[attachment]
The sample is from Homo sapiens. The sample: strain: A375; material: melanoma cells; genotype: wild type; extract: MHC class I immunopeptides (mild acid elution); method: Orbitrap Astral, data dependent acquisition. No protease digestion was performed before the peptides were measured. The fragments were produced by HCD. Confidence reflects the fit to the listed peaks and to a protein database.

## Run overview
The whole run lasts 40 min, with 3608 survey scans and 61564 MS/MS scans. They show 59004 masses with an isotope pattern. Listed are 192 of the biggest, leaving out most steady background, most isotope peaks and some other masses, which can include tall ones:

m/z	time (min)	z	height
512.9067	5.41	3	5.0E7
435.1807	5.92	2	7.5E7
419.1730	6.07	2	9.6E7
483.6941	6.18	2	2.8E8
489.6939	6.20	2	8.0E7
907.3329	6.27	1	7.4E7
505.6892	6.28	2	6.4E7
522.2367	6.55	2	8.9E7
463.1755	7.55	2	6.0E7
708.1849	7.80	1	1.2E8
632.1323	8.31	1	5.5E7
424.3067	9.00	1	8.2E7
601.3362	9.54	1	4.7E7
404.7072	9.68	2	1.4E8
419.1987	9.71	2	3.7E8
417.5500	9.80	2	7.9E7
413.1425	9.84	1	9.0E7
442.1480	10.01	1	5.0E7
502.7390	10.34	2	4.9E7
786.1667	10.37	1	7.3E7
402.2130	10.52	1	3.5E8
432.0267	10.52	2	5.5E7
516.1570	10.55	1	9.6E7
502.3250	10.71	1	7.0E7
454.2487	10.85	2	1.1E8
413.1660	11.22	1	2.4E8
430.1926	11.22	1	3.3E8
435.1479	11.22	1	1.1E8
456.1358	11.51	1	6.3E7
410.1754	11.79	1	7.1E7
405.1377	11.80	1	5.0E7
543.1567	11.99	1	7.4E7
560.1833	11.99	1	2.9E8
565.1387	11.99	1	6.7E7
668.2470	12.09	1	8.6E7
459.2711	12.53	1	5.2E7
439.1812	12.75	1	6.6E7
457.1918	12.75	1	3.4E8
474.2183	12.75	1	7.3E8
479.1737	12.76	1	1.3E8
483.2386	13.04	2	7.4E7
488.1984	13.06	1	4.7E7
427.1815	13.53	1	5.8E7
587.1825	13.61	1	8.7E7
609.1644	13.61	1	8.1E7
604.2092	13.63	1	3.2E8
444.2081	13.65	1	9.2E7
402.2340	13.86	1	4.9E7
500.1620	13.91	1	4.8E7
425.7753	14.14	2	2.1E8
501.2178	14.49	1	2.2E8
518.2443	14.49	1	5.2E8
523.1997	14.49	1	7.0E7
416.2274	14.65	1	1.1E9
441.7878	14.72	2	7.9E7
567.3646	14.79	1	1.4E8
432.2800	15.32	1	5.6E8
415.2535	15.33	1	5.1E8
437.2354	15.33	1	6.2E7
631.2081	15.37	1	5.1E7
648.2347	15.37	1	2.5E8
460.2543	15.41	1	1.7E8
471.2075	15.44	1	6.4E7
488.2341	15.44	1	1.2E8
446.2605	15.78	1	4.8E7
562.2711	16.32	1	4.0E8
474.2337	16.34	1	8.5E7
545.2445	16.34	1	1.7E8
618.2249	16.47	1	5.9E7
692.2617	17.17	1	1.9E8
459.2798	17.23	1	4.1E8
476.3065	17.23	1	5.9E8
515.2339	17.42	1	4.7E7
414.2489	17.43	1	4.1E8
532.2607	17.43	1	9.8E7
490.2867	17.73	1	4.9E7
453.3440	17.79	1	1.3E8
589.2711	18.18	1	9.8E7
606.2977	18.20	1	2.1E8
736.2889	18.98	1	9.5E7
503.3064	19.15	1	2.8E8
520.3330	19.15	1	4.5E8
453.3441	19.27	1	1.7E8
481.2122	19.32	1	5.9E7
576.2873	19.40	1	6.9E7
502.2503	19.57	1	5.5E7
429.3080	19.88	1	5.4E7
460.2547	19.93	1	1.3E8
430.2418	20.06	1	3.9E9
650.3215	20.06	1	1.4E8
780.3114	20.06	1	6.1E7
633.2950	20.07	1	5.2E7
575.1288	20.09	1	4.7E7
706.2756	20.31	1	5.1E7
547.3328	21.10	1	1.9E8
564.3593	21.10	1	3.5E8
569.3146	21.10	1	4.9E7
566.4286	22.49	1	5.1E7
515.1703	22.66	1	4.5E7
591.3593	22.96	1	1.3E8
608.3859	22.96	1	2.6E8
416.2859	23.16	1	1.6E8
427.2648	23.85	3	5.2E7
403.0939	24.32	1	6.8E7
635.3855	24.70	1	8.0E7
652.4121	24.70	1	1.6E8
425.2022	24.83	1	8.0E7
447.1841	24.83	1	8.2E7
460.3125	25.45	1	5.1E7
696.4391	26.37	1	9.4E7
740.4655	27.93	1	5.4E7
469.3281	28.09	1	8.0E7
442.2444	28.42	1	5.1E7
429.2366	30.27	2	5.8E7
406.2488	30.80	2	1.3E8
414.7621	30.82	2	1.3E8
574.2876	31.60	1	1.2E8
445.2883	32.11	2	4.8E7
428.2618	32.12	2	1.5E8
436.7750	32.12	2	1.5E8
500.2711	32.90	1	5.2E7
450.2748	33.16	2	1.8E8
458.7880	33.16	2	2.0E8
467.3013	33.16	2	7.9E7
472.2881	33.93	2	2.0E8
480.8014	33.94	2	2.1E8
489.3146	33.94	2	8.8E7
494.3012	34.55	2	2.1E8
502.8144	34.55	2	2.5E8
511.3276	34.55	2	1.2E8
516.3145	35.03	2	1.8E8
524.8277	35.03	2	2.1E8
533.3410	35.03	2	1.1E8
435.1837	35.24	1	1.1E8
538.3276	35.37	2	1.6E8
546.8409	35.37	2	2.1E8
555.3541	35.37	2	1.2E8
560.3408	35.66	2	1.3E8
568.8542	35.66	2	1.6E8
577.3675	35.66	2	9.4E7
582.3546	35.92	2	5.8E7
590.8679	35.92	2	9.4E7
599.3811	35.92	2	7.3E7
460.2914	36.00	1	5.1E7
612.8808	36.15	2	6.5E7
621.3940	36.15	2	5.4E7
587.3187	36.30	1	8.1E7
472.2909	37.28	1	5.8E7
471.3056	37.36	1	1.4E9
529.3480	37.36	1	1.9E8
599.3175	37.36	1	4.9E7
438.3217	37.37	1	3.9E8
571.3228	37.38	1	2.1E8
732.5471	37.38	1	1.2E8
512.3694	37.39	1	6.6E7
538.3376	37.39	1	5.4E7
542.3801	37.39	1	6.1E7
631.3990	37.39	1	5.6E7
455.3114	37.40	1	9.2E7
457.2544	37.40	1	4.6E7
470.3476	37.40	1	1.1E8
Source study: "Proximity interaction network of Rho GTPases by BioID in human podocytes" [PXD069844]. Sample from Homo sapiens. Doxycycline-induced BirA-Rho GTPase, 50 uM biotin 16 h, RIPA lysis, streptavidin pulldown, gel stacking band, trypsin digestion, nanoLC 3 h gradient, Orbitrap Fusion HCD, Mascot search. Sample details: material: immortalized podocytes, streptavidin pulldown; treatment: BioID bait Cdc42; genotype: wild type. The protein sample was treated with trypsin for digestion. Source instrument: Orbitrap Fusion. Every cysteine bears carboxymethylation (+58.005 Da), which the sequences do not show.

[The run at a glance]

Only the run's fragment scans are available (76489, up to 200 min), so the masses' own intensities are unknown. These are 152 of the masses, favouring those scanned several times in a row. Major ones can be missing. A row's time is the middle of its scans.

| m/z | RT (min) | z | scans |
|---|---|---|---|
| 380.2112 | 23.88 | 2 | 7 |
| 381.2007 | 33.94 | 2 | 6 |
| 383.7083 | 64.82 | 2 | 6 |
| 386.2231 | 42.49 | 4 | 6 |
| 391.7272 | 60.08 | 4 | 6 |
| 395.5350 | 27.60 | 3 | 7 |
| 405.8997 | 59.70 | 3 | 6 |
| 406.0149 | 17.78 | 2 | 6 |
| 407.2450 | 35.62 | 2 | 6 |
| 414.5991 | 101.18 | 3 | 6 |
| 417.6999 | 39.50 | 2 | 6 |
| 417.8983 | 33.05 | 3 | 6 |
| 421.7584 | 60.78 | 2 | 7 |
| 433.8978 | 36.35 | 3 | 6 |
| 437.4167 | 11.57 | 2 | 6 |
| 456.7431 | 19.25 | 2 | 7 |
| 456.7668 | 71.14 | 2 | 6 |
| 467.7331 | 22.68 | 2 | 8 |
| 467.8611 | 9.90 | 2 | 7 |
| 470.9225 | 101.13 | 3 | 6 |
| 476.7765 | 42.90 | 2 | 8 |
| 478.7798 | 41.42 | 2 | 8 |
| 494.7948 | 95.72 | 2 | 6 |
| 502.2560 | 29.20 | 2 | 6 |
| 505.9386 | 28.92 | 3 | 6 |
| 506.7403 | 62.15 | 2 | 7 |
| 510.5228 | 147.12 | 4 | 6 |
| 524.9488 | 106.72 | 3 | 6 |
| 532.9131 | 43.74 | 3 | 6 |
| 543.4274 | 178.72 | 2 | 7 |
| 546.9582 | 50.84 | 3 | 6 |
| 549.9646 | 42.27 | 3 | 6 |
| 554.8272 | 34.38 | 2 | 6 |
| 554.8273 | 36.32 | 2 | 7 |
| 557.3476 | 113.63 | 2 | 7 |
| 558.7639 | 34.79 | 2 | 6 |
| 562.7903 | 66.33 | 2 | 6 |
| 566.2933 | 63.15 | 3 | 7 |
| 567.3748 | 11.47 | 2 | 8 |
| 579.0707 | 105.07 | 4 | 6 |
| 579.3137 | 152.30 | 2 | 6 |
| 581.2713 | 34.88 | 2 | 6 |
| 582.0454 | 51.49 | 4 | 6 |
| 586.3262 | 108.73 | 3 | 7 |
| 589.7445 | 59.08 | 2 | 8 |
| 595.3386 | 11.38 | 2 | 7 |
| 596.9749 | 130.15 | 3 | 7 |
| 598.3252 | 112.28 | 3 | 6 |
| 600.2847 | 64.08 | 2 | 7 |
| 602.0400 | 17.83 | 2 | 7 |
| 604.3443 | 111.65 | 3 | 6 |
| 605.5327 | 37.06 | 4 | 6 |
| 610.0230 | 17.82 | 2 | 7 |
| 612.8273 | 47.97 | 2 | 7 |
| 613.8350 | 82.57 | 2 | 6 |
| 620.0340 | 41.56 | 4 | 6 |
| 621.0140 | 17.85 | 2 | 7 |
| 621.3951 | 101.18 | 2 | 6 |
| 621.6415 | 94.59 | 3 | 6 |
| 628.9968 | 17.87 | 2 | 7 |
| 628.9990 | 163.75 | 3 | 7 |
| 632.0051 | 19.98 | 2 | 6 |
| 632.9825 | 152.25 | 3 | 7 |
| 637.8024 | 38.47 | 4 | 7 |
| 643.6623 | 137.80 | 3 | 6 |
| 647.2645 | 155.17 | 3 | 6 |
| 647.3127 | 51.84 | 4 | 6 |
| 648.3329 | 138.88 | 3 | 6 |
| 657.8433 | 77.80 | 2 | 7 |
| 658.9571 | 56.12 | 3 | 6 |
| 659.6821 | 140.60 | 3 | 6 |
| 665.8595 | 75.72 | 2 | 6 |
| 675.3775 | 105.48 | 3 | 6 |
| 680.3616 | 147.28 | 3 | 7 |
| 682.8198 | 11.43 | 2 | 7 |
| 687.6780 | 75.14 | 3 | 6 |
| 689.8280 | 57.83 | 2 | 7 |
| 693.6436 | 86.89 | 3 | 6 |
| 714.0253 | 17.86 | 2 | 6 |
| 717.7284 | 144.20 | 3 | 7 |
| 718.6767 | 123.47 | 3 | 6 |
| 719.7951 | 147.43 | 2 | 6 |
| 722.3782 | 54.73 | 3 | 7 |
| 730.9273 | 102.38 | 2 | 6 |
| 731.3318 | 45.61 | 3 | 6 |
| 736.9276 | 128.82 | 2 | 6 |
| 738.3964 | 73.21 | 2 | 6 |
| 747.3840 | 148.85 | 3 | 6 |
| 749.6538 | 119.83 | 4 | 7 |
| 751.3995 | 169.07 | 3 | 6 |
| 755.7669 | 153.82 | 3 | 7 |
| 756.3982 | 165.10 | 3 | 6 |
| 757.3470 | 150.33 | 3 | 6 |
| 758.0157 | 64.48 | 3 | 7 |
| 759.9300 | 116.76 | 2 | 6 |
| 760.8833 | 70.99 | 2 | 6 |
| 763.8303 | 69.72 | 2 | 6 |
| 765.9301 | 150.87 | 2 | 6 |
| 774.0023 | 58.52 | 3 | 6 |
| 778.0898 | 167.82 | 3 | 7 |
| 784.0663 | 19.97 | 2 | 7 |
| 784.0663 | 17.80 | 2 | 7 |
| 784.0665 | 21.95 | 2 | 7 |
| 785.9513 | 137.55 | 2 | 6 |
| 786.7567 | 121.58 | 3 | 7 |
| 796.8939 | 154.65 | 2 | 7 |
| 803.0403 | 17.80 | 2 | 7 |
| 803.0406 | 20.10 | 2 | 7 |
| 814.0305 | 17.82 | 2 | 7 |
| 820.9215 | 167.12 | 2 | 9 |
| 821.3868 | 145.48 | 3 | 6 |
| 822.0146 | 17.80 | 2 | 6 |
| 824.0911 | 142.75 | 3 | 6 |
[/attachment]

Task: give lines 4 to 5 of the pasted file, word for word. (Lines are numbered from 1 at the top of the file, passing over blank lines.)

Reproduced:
m/z	time (min)	z	height
512.9067	5.41	3	5.0E7